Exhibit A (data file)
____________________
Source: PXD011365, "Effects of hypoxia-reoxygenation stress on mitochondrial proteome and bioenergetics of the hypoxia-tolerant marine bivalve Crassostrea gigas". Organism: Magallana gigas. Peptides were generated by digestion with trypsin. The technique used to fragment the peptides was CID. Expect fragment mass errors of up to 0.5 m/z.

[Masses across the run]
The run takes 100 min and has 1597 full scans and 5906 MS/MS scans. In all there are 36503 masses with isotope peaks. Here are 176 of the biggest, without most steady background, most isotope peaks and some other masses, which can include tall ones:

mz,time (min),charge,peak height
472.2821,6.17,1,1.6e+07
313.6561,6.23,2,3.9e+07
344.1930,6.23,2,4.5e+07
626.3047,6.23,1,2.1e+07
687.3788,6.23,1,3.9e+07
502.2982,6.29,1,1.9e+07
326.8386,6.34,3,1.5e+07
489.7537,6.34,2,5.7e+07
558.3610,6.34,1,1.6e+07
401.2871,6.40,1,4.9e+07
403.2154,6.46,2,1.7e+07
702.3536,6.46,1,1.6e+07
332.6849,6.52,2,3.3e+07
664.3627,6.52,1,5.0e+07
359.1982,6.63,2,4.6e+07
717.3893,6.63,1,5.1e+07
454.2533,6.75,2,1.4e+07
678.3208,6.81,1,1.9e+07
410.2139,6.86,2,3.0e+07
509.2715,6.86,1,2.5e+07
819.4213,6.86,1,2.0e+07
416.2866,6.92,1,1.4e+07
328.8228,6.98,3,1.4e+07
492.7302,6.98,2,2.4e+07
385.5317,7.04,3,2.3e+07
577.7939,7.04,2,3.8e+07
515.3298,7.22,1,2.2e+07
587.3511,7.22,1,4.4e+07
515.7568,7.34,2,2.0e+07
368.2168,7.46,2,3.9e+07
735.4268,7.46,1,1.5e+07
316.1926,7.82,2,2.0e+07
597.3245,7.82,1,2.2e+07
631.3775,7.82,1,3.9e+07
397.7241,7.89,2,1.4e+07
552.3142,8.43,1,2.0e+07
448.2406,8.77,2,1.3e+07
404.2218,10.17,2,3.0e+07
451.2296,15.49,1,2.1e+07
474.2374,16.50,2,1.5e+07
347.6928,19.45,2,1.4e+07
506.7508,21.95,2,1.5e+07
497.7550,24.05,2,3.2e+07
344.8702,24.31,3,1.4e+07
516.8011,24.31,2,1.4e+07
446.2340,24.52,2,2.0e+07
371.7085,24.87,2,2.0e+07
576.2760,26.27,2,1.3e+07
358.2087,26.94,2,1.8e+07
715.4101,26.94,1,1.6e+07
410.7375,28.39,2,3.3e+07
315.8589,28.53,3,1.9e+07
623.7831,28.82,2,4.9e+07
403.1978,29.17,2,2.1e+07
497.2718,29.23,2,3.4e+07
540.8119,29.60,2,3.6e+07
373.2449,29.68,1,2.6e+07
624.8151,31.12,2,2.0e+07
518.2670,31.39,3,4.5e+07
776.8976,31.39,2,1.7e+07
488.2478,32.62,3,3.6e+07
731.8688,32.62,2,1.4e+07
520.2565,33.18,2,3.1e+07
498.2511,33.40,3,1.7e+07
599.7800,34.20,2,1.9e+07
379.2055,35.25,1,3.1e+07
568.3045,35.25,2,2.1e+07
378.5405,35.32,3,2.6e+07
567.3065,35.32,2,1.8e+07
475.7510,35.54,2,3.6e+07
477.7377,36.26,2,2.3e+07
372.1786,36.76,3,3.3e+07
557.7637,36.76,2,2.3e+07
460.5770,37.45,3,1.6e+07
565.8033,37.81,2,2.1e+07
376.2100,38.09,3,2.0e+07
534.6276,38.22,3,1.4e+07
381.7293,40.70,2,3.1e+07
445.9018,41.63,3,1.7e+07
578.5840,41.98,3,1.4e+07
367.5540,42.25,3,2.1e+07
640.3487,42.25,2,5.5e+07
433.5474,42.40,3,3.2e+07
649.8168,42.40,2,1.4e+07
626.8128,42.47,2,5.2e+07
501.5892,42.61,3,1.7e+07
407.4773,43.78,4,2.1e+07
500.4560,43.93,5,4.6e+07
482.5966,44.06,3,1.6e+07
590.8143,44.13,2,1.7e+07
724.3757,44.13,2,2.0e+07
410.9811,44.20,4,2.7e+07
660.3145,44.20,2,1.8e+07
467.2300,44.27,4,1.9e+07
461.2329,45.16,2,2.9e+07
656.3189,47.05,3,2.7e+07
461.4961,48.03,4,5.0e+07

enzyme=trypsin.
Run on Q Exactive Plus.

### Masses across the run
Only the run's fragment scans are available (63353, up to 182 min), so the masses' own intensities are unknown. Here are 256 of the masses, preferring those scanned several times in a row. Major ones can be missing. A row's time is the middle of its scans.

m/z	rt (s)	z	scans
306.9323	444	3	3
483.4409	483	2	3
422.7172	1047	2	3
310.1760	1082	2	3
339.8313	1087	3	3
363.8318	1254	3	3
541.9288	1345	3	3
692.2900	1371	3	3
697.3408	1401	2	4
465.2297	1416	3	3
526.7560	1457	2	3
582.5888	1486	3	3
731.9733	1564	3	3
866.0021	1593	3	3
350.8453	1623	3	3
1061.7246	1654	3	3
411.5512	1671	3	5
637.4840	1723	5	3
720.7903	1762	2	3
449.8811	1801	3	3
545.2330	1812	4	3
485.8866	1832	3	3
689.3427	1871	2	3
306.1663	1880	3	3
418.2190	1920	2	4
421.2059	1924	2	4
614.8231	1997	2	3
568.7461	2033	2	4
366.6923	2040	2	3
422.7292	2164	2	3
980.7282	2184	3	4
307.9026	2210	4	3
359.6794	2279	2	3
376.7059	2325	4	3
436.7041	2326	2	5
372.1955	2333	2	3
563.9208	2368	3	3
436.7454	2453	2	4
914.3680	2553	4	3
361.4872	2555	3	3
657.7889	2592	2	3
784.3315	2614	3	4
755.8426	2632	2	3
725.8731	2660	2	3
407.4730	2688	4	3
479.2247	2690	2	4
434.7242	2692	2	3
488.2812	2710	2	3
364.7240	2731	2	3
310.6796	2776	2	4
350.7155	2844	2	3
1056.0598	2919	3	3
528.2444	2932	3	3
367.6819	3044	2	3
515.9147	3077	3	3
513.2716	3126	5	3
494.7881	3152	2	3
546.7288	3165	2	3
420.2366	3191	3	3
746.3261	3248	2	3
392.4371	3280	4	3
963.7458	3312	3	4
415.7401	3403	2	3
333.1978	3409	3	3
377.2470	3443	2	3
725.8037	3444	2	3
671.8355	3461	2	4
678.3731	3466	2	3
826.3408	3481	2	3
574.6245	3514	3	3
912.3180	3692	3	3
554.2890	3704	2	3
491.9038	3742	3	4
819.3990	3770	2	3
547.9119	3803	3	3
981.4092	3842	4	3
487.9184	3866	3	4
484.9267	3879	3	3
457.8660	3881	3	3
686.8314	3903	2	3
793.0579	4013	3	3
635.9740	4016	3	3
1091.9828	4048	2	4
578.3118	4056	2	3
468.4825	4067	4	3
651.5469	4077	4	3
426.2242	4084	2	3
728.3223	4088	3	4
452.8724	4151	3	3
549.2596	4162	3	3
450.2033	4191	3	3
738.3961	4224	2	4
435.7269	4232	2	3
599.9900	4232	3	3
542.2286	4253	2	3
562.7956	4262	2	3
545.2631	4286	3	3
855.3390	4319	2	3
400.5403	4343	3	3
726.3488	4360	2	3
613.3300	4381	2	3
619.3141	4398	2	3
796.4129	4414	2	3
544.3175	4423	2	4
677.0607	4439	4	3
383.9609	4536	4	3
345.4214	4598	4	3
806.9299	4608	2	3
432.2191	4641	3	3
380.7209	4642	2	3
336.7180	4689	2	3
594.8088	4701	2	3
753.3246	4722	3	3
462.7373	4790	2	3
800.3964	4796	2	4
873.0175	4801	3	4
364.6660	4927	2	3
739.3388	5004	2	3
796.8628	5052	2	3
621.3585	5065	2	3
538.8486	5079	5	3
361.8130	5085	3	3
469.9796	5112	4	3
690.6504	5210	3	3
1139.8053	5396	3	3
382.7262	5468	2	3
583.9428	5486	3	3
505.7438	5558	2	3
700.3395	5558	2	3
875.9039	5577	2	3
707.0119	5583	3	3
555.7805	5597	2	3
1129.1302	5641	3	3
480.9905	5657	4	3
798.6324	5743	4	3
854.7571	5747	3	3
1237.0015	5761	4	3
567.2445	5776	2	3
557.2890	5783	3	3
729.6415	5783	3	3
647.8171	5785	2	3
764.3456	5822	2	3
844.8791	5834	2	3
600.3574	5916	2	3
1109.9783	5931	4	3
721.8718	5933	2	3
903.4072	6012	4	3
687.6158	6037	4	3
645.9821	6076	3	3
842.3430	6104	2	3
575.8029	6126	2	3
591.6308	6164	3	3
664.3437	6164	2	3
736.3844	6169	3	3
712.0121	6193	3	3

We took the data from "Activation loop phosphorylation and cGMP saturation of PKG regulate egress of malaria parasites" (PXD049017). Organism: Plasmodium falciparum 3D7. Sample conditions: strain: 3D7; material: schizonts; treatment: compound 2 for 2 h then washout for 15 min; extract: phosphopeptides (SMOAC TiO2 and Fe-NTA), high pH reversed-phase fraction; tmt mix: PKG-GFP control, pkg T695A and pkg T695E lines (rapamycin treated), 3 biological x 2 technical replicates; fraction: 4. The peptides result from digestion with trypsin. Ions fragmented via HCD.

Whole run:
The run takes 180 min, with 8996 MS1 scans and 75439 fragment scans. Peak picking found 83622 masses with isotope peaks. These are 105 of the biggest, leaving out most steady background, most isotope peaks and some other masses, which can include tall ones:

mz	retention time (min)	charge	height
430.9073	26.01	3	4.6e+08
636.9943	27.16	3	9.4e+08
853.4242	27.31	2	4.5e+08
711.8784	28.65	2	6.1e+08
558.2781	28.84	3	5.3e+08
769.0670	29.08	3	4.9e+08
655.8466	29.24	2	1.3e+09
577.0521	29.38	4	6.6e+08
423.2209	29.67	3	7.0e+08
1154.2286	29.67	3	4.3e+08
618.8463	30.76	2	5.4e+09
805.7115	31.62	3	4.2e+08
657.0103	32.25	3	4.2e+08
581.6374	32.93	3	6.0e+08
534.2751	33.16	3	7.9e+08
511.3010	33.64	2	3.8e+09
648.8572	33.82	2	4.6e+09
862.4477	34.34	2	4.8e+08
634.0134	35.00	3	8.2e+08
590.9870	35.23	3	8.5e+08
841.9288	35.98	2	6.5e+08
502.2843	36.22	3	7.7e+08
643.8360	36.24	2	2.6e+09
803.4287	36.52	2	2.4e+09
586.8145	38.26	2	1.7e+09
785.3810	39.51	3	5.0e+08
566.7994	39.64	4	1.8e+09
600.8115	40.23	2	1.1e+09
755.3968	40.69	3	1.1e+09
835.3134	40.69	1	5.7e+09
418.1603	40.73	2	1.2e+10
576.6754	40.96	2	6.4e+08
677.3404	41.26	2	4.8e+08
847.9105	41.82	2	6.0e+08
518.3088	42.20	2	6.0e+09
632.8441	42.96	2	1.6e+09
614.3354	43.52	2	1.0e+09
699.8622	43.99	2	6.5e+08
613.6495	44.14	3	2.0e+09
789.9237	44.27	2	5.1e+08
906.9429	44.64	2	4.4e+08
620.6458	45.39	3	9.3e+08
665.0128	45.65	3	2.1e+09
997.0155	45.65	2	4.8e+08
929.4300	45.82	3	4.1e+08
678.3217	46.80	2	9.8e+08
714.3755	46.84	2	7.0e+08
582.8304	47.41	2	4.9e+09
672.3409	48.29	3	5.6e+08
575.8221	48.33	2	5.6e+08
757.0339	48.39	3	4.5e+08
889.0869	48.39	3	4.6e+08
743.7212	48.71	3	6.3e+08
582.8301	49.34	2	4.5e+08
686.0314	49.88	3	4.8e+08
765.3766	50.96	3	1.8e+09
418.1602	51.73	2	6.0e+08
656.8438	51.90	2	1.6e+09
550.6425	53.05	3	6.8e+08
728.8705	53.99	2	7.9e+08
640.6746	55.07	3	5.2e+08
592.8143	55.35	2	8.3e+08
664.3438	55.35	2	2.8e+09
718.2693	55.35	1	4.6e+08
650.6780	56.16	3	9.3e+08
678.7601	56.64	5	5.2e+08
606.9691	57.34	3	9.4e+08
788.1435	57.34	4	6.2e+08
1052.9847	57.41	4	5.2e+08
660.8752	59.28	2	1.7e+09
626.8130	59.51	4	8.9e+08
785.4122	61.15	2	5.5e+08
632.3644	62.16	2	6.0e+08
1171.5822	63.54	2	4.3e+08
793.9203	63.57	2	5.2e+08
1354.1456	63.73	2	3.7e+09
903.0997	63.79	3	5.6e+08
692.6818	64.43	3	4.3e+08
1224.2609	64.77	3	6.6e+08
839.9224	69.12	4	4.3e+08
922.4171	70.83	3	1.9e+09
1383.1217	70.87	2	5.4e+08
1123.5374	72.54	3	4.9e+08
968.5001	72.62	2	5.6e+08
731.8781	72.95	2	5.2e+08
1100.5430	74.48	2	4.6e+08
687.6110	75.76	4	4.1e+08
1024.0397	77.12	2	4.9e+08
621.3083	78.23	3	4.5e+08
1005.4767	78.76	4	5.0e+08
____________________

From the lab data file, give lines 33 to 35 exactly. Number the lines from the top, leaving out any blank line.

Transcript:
515.7568,7.34,2,2.0e+07
368.2168,7.46,2,3.9e+07
735.4268,7.46,1,1.5e+07